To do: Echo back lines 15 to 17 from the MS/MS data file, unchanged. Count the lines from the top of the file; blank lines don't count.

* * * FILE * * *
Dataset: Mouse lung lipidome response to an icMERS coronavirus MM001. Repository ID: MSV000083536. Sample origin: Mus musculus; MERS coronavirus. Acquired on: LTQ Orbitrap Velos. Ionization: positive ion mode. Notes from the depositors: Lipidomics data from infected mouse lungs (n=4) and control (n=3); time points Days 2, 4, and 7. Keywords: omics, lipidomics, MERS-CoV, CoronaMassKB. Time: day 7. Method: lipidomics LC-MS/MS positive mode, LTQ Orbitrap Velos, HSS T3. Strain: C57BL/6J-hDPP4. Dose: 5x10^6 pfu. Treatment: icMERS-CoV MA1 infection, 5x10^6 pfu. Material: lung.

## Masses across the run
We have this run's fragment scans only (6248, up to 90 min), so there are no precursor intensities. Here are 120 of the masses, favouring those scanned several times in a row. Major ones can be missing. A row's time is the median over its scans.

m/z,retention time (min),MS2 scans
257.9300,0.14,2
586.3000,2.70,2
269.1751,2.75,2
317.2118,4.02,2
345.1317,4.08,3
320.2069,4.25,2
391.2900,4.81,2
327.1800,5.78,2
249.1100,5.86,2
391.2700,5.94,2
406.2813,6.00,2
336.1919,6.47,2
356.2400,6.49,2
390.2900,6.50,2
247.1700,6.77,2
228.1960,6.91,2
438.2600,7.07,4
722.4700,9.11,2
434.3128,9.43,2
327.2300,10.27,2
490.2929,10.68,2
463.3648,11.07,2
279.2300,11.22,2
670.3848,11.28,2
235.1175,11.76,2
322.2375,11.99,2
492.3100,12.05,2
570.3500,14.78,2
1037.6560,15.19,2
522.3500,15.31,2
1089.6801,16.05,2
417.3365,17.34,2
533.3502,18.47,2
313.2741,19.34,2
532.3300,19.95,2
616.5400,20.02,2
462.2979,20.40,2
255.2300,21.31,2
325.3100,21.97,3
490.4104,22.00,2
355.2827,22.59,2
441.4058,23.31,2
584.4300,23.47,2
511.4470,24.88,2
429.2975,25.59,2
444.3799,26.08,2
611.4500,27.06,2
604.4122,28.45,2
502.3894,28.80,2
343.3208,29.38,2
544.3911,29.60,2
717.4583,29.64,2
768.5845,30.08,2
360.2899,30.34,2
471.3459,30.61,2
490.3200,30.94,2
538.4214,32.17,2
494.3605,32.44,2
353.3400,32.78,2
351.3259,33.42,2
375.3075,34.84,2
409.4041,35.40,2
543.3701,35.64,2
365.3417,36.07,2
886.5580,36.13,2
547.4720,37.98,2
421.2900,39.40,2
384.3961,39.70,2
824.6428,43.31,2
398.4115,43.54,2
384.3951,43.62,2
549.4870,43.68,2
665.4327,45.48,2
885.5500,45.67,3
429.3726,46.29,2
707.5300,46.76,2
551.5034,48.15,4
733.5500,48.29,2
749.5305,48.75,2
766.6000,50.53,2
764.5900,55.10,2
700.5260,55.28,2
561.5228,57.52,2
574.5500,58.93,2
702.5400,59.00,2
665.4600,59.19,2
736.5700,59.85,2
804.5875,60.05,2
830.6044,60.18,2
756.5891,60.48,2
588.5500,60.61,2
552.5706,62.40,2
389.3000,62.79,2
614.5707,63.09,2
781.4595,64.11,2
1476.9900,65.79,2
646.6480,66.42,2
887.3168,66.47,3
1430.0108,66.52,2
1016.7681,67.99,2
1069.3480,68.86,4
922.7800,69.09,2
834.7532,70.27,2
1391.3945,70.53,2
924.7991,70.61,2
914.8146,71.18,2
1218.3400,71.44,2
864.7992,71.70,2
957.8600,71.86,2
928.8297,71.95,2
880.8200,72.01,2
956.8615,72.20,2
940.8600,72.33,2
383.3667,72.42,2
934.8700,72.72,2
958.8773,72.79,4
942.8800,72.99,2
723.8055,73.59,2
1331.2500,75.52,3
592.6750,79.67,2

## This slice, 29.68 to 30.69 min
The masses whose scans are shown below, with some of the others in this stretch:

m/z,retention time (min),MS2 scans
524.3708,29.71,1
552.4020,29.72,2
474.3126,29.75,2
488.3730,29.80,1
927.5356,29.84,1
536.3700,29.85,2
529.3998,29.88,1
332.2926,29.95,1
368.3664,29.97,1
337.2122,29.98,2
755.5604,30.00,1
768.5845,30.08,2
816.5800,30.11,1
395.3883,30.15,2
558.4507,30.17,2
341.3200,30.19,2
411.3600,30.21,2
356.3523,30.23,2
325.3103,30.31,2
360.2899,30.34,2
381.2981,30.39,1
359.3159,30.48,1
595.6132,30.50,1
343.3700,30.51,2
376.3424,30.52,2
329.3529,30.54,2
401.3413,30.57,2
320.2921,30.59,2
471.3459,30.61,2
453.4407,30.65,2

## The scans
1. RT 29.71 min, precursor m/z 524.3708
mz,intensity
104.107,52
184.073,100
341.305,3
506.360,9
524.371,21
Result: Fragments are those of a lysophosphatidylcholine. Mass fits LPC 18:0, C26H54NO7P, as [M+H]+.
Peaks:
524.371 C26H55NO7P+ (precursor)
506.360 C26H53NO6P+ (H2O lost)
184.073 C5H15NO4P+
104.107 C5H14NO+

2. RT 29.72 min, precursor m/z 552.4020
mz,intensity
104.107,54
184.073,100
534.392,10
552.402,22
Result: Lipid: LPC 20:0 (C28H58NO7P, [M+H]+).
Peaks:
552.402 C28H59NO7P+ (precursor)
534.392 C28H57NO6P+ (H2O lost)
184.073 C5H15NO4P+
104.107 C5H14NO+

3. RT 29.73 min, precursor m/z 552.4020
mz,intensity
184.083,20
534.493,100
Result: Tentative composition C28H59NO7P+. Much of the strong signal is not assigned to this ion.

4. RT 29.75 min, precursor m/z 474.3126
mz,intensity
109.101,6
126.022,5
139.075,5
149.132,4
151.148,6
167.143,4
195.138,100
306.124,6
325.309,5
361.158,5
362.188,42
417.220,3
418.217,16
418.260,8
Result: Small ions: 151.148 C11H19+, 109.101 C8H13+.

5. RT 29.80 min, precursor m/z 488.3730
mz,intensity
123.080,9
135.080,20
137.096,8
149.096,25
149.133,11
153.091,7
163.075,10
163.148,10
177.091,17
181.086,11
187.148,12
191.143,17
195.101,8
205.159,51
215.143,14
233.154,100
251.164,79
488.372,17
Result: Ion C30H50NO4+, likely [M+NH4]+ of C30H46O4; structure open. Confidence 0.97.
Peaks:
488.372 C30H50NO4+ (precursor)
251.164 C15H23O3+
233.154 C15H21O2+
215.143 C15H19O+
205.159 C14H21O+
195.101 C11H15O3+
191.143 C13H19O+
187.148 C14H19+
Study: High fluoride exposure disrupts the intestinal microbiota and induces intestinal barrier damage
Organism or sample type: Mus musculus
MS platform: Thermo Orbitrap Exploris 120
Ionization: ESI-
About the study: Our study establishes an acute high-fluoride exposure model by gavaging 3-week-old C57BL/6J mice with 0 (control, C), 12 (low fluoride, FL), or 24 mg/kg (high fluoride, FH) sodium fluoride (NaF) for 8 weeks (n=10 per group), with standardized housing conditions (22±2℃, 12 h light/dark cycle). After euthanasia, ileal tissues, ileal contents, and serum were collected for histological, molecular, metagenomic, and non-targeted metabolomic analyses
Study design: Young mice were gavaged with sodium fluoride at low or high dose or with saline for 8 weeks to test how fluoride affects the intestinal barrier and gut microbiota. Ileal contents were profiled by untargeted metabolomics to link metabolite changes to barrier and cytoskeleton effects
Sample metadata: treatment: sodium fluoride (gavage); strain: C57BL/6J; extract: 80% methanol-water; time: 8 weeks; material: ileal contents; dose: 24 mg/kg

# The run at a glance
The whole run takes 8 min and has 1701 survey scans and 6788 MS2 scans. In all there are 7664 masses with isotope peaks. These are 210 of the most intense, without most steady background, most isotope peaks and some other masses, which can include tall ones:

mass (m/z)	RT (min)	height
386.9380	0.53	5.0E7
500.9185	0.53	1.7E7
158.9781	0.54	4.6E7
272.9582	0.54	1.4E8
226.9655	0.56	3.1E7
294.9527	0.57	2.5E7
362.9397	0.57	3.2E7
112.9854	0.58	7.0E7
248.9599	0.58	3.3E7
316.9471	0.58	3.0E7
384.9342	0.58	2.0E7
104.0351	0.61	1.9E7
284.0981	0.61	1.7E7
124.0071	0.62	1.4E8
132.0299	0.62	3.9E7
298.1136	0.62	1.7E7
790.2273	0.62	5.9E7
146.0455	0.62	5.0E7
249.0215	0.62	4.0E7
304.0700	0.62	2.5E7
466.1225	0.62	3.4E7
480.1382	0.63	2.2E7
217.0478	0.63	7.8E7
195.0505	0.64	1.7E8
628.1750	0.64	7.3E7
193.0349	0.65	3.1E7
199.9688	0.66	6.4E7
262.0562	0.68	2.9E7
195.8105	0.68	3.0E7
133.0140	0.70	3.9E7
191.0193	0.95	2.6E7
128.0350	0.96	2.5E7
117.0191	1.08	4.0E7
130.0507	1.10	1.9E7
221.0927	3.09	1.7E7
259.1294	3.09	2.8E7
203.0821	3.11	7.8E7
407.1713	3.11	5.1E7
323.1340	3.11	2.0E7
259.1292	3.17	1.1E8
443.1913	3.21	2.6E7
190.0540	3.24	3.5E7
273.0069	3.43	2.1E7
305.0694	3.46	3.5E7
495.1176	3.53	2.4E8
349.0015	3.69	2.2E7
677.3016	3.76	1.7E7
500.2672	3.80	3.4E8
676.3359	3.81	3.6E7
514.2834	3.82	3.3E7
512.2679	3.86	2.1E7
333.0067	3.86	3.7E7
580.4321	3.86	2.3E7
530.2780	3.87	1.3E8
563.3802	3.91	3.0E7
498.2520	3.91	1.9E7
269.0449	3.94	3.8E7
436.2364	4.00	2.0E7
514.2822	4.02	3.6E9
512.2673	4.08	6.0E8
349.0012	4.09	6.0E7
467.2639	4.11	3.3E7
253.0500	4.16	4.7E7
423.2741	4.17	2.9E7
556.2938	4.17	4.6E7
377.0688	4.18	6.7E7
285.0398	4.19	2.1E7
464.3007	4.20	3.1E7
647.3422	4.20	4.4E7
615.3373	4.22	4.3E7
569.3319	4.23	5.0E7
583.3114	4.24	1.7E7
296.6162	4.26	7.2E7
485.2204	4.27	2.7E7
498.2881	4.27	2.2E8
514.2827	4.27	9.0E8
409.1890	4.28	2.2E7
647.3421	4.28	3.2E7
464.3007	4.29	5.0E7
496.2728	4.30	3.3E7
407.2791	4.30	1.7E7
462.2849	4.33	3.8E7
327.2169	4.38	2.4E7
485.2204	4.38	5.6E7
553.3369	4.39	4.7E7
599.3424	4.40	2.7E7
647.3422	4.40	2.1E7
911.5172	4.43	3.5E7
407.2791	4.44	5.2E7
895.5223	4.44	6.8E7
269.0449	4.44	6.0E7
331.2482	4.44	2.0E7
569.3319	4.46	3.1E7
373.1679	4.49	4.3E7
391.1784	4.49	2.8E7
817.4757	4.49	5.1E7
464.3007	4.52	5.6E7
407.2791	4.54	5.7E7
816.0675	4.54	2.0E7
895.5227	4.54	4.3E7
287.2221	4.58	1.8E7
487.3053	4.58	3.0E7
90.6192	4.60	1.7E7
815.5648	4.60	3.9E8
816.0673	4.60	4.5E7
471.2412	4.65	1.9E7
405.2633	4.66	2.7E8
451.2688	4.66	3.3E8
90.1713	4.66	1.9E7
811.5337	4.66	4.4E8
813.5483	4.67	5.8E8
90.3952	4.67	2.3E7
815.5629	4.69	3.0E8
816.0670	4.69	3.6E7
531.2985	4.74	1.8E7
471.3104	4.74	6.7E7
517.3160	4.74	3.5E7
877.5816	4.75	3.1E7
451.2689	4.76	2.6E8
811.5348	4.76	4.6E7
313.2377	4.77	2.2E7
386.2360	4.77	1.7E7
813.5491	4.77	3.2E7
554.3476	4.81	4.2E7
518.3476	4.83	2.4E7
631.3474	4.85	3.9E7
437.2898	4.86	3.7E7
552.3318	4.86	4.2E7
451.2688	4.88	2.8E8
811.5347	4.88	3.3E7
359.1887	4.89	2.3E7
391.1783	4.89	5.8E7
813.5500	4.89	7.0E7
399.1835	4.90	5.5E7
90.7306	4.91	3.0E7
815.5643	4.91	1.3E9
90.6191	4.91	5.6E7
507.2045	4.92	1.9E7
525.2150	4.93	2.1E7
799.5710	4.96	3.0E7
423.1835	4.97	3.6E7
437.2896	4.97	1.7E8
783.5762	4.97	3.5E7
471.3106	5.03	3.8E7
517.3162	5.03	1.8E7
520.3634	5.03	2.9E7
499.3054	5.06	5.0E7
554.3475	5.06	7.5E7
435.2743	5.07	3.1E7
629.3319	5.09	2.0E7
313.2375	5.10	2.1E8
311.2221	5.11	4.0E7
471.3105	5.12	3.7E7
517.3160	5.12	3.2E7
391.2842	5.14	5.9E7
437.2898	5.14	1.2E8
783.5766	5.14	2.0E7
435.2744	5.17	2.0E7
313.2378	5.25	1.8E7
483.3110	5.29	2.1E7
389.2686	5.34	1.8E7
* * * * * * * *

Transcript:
406.2813,6.00,2
336.1919,6.47,2
356.2400,6.49,2